Sustainable Hydropower: Ecological Tradeoffs with Contrasting Water Level RegimesEPA Grant Number: FP917824
Title: Sustainable Hydropower: Ecological Tradeoffs with Contrasting Water Level Regimes
Investigators: Murphy, Christina Amy
Institution: Oregon State University
EPA Project Officer: Lee, Sonja
Project Period: September 1, 2015 through August 31, 2018
Project Amount: $132,000
RFA: STAR Graduate Fellowships (2015) RFA Text | Recipients Lists
Research Category: Academic Fellowships
We aim to understand ecological interactions within reservoirs located in headwaters of the Willamette River. We are studying how changes in water level regimes affects 1) trophic relationships within reservoir food webs, 2) zooplankton communities, which support ESA listed juvenile salmonids and 3) water quality (phytoplankton, nutrient and physical parameters).
This research uses a case study design of four reservoirs in the upper Willamette Basin: Blue River, Fall Creek, Lookout Point and Hills Creek Reservoirs. Fall Creek Reservoir has undergone early winter drawdowns to run-of-river and Lookout Point Reservoir experienced a summer drawdown for repairs to infrastructure. Within each reservoir, we measure nutrient concentrations, dissolved oxygen, temperature, chlorophyll a, primary production, and light transmission, at multiple depths and fixed locations at the start, middle, and end of summer full pool. We sample fish and collect caudal fin clips, and quantify their plankton and invertebrate food resources at beginning and end of full pool in each reservoir. We analyze natural abundance of isotopes [carbon (13C) and nitrogen (15N)] to identify trophic relationships for the reservoir communities, which include both native and exotic fishes. These field data will be used to design and parameterize models to evaluate species and community responses to changes in reservoir water management. The models include Structural Equation Models (SEMs) to examine strength of linkages and trophic relationships and fish foraging and bioenergetics models of Chinook Salmon growth in response to resource availability and limnological conditions in each study reservoir.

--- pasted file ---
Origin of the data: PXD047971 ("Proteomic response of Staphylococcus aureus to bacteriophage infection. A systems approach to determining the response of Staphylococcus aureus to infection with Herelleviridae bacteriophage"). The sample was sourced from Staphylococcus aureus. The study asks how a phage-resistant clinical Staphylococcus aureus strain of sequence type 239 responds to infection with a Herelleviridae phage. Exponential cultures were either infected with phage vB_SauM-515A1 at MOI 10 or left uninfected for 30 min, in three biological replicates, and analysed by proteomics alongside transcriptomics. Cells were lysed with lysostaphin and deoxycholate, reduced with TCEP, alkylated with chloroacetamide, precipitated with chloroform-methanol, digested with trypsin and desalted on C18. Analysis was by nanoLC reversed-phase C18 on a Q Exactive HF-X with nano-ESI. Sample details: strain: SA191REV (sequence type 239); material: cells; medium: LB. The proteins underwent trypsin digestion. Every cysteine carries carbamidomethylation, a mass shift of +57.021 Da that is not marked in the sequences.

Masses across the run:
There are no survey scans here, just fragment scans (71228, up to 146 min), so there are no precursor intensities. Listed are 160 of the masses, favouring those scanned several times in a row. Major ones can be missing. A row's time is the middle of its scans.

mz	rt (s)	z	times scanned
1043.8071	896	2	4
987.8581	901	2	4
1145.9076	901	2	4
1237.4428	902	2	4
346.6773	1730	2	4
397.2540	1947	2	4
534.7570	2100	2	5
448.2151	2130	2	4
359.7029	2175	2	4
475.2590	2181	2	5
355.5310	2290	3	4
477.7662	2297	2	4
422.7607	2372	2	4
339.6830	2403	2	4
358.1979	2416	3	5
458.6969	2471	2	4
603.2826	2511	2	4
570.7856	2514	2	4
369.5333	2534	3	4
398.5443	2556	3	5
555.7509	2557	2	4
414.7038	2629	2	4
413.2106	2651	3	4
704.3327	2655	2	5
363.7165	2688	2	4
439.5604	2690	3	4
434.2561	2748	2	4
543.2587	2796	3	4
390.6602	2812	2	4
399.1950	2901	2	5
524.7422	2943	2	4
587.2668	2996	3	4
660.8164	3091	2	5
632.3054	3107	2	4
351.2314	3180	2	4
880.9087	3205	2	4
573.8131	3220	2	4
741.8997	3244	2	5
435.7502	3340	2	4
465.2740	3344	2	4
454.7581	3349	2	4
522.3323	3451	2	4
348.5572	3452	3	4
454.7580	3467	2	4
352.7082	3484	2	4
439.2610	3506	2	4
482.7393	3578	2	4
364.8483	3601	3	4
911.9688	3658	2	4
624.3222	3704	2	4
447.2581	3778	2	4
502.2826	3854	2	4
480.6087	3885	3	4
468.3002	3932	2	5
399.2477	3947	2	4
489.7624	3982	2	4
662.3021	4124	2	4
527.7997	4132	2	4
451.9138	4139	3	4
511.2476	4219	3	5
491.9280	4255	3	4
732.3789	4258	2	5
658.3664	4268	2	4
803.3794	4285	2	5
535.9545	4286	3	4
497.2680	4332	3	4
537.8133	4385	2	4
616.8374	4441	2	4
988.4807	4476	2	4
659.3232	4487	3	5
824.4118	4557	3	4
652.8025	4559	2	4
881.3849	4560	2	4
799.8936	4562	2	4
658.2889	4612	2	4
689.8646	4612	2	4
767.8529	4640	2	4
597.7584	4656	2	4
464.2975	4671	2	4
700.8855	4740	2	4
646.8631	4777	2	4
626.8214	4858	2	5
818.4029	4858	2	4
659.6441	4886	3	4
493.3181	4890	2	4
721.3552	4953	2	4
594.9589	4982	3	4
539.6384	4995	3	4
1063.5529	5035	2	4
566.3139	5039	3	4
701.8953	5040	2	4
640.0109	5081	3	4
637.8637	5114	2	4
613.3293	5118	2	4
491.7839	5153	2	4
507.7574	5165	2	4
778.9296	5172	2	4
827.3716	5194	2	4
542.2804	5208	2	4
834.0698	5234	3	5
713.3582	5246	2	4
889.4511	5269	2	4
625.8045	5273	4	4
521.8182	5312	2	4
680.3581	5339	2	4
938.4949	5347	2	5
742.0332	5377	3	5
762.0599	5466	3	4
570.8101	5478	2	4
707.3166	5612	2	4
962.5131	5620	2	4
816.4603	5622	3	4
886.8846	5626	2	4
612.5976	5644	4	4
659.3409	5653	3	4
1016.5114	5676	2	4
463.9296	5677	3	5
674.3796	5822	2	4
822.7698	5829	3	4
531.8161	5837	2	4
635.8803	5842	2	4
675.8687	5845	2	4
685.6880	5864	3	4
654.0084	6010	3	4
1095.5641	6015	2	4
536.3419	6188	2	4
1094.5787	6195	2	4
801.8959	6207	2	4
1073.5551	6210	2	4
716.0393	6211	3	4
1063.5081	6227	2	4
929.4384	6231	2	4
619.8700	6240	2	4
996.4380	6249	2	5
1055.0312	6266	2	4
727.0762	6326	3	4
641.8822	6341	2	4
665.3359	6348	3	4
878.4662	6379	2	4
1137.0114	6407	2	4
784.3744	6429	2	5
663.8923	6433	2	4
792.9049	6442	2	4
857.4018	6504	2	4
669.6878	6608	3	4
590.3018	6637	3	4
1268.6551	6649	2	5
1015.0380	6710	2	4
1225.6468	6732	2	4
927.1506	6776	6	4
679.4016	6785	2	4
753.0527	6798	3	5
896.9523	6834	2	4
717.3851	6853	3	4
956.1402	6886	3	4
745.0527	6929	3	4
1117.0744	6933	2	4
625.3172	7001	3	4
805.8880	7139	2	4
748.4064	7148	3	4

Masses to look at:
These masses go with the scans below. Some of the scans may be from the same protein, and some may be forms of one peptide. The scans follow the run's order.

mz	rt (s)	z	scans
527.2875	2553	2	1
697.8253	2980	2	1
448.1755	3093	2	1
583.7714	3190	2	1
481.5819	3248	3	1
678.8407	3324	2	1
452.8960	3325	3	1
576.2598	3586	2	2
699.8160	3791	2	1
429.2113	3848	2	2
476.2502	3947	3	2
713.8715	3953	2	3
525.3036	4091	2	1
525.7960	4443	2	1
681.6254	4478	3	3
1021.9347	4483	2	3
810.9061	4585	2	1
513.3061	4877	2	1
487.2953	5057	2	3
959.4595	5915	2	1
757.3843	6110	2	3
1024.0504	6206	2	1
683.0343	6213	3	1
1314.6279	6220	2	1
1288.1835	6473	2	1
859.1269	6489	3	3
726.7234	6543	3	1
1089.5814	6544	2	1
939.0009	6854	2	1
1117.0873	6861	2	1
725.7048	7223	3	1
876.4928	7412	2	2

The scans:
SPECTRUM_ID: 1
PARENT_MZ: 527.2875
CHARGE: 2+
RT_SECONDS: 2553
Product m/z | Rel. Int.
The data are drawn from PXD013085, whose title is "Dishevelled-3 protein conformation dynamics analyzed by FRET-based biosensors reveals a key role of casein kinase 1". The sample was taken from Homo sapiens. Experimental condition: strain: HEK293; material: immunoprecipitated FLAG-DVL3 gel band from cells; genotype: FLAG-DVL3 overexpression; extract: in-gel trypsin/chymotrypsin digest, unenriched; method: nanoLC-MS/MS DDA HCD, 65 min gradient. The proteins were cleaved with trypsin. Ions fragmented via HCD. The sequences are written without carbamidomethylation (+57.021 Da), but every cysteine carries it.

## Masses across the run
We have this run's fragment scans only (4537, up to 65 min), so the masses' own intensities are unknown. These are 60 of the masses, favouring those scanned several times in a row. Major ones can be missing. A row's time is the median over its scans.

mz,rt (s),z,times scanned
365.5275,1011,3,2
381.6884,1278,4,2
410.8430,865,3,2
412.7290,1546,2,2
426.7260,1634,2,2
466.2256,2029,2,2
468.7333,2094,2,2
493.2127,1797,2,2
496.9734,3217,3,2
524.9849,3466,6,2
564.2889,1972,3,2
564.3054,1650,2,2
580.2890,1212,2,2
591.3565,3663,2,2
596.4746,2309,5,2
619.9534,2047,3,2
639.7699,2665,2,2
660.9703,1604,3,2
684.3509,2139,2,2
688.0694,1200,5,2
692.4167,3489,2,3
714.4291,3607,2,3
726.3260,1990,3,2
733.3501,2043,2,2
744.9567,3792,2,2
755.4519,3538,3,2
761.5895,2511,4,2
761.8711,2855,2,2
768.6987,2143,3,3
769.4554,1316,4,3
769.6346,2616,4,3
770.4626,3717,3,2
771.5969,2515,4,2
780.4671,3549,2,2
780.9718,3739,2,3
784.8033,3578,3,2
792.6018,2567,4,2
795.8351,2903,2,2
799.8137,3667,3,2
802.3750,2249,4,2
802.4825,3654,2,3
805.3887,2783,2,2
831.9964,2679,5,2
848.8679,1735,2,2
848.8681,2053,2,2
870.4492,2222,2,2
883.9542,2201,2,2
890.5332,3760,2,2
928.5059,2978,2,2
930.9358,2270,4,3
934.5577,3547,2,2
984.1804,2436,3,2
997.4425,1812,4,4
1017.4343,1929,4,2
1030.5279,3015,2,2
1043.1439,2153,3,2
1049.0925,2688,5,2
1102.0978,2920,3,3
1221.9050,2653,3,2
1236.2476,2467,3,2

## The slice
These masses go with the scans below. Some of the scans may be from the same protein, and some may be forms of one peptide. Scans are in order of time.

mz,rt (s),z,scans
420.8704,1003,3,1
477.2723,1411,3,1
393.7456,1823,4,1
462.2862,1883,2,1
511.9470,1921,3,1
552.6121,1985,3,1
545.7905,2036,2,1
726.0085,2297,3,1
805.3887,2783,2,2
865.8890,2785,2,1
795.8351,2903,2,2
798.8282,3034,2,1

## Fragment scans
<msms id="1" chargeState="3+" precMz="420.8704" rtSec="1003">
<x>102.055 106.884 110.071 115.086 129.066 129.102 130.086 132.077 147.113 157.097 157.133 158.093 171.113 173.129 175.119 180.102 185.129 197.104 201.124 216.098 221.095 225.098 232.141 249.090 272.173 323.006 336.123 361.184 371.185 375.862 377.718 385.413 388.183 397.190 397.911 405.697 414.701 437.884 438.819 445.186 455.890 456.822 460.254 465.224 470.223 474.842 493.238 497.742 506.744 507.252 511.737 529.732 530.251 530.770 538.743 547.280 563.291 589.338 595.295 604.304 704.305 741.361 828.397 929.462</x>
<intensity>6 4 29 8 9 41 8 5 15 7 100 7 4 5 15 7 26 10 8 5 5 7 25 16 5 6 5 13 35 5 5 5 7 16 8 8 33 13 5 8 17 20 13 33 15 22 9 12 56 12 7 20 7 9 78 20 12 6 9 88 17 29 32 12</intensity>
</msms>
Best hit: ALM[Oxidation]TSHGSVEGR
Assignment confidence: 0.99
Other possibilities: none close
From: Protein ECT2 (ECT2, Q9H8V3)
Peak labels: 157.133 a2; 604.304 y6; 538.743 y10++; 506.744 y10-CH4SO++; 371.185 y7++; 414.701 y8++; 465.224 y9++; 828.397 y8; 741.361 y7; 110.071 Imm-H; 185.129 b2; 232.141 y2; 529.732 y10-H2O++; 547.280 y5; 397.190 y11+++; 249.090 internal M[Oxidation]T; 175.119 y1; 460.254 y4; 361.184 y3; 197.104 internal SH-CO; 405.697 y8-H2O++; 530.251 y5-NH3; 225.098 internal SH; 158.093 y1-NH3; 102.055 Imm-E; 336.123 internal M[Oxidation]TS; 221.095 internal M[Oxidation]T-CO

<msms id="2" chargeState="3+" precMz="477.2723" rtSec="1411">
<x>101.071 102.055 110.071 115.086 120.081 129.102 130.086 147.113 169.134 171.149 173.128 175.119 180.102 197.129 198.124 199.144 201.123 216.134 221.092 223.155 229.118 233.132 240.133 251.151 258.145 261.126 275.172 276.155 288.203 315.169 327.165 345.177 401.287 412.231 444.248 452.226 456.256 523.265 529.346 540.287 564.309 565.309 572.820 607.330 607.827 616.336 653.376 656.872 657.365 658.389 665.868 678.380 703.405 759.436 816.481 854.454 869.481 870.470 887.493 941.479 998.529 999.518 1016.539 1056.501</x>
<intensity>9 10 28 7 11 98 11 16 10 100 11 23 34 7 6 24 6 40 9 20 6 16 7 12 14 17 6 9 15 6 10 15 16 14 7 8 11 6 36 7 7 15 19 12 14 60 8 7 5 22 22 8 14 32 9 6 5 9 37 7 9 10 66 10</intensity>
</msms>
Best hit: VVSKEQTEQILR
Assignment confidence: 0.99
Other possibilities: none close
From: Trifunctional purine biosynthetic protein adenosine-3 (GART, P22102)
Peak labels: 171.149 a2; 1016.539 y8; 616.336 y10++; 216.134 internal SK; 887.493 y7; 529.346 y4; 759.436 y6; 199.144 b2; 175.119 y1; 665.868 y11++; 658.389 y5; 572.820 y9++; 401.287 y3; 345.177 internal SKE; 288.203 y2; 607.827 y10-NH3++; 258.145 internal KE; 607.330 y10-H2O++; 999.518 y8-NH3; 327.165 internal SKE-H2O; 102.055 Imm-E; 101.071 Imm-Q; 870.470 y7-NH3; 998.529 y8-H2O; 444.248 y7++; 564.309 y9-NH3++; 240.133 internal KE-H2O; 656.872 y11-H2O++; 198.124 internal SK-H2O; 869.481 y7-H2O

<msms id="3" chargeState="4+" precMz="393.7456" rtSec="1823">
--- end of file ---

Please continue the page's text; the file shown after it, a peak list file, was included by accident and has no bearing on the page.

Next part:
The major products will include better understanding of effects of water level management on reservoir food webs and tools to evaluate tradeoffs and sustainability of ESA listed salmonids where Pacific Northwest river headwaters have been modified by large dams. More specifically the products include: 1) comparison of physical, chemical and biological conditions in these reservoirs, 2) decision trees for managers to help them evaluate effects of timing, magnitude and duration of drawdowns on reservoir aquatic communities, 3) a foraging and bioenergetics model to examine relative growth of juvenile Chinook Salmon under a range of scenarios with anticipated or observed in-reservoir conditions, and 4) peer-reviewed publications analyzing and presenting the products above and also publications evaluating the strength of feeding interactions based on stable isotope analyses and a food web model with focus on Chinook Salmon and critical predator, competitor, and prey interactions and feedback loops.